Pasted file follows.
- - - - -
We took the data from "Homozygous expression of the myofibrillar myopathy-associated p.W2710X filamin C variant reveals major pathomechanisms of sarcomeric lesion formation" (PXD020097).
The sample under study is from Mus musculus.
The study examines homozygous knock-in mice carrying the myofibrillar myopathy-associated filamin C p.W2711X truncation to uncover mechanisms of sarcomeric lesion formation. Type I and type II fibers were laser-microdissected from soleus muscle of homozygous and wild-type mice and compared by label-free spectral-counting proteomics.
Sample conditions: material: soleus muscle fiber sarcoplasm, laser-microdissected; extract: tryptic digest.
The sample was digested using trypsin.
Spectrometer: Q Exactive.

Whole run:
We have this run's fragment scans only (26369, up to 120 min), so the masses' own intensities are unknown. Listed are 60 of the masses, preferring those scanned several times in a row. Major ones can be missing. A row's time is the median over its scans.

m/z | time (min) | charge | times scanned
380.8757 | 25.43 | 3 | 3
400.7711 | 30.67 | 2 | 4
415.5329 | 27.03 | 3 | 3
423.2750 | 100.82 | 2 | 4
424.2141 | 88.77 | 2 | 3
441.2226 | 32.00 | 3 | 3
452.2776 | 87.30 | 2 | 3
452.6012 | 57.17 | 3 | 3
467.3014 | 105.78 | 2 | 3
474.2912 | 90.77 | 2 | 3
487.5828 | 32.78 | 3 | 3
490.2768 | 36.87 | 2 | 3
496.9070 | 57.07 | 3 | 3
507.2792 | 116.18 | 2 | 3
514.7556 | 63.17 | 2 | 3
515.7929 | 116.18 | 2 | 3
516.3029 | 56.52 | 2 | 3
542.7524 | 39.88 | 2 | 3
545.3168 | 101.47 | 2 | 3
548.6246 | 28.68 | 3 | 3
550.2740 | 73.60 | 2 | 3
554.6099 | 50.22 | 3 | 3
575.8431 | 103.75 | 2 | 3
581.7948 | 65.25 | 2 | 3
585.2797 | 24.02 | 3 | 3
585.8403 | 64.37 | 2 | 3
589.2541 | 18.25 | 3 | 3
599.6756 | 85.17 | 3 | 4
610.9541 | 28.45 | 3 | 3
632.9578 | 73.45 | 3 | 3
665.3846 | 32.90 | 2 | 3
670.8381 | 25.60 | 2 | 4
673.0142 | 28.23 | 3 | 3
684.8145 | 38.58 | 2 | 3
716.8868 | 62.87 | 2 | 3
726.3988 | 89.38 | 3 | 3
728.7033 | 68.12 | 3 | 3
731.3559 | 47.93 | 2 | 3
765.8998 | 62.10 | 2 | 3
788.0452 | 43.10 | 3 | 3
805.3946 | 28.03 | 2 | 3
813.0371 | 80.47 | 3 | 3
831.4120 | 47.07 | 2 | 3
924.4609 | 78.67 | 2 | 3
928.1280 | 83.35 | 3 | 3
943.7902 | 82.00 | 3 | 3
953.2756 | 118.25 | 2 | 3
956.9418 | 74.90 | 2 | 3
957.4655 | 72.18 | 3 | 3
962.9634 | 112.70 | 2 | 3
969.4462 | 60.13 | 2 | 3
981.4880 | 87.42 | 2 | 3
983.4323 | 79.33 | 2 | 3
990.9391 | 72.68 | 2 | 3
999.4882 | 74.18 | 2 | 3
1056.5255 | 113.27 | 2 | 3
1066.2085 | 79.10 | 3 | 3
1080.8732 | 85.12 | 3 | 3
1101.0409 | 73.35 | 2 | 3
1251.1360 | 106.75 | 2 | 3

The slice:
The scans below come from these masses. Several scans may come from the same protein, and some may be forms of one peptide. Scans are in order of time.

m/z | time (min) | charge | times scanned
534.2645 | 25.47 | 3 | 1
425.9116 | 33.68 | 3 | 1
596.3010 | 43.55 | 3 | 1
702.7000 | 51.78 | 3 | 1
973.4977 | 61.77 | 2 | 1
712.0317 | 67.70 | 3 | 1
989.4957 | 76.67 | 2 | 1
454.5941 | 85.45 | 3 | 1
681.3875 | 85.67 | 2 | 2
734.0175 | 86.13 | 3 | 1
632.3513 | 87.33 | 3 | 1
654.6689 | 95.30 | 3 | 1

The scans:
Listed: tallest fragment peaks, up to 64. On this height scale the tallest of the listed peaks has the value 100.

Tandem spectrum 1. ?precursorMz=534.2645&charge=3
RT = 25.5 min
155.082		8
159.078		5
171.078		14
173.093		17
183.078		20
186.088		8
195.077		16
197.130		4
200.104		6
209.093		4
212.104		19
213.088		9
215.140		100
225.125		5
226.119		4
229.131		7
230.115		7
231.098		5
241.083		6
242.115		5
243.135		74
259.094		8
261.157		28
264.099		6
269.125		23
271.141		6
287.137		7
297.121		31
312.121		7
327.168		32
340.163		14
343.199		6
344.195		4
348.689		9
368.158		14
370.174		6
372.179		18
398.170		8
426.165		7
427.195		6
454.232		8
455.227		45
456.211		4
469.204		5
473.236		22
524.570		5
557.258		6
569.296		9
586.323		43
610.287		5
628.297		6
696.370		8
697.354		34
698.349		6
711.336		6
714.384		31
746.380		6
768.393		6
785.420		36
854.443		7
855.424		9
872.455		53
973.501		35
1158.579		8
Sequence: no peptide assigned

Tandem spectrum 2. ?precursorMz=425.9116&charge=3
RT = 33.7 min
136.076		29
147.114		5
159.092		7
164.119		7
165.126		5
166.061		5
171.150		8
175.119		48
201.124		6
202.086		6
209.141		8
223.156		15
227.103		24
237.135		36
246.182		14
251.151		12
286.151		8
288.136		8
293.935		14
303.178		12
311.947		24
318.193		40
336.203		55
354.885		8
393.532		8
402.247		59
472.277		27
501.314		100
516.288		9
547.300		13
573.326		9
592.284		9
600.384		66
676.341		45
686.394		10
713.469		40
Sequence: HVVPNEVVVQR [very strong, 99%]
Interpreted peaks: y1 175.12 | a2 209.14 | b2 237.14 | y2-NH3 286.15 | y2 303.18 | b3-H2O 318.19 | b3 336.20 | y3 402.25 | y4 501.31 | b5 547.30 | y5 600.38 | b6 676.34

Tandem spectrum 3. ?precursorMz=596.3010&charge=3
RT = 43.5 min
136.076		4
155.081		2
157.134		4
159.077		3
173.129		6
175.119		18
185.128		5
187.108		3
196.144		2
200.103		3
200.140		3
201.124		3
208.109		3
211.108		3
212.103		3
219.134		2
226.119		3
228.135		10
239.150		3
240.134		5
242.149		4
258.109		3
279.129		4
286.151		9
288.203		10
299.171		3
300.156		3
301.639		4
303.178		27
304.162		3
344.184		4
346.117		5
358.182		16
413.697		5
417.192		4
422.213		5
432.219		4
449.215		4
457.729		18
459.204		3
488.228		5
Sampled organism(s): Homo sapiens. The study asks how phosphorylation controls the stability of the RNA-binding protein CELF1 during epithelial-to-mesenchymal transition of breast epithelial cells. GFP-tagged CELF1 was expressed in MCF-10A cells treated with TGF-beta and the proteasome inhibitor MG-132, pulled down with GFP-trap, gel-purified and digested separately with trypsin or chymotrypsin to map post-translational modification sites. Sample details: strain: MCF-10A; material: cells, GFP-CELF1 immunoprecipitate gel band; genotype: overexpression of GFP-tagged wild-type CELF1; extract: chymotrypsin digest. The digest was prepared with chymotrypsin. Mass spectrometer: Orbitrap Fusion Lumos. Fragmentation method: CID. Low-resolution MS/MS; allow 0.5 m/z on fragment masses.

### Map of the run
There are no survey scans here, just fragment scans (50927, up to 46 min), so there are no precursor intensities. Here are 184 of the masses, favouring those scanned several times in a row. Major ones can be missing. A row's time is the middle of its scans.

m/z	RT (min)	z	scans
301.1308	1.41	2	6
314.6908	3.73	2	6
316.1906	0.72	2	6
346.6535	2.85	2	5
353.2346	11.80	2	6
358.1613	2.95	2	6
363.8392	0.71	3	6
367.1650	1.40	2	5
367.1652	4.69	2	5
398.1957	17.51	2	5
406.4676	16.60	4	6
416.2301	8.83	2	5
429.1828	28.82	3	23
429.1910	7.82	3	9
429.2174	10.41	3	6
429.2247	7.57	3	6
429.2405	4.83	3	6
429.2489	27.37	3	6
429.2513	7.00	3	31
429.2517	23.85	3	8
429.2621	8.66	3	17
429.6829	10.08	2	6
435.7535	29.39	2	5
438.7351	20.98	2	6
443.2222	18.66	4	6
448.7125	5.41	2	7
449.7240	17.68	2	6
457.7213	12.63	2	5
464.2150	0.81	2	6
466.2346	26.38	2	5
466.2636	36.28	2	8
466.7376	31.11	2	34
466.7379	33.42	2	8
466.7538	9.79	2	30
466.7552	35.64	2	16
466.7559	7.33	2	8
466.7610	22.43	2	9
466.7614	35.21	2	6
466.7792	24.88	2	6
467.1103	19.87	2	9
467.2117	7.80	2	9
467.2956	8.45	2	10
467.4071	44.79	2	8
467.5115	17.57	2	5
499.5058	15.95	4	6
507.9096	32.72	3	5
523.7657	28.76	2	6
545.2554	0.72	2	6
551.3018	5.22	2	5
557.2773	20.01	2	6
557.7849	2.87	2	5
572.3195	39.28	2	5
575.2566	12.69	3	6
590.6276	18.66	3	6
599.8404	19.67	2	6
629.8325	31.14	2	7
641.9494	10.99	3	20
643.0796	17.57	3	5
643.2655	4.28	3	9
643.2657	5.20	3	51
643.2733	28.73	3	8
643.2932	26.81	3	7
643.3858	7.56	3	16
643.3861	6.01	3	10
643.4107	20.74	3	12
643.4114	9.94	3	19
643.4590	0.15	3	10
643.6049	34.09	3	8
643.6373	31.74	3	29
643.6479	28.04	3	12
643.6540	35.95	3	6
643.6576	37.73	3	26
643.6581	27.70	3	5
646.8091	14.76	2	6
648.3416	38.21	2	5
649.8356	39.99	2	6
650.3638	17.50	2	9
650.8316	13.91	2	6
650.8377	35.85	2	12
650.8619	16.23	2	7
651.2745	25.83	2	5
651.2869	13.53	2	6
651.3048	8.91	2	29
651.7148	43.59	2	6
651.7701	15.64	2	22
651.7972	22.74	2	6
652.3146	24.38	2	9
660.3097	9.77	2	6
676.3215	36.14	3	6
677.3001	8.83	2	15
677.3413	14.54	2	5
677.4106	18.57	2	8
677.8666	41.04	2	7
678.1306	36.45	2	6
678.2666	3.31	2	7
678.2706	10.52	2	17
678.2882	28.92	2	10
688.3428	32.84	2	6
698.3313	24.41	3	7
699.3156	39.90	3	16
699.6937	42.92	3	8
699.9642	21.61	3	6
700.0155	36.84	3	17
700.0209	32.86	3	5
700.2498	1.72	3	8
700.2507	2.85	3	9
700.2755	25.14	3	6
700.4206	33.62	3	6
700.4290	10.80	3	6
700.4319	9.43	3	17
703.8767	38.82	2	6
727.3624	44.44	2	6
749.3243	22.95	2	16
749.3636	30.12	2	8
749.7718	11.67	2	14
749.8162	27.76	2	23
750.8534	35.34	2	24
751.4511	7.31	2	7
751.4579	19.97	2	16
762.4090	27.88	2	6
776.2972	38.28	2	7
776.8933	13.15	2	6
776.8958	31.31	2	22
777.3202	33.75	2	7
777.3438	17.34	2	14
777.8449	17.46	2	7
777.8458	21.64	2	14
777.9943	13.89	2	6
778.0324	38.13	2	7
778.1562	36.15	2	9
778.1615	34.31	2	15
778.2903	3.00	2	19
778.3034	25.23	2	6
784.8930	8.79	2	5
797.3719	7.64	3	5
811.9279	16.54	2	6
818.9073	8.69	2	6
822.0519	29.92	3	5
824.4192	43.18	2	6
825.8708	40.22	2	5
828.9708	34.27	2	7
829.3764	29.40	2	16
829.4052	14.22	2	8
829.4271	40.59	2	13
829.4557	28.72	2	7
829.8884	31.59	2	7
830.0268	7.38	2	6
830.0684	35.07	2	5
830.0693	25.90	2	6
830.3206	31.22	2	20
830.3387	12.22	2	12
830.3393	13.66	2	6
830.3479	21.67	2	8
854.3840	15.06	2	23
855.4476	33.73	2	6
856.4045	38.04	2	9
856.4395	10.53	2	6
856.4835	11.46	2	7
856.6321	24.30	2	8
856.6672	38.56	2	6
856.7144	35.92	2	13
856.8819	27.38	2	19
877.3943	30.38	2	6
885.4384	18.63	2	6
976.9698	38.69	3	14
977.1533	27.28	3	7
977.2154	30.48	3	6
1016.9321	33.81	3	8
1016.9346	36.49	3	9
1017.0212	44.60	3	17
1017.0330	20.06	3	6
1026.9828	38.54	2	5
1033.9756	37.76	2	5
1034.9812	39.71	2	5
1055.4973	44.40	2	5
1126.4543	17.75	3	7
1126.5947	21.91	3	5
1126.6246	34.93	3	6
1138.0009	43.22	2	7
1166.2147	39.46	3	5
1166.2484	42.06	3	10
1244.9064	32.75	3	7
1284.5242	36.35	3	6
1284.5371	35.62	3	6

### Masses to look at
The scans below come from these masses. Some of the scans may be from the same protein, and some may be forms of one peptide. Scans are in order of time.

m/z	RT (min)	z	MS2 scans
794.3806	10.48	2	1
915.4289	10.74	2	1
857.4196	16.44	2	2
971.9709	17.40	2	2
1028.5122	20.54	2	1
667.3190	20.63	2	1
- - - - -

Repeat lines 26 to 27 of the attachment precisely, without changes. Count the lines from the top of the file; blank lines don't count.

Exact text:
516.3029 | 56.52 | 2 | 3
542.7524 | 39.88 | 2 | 3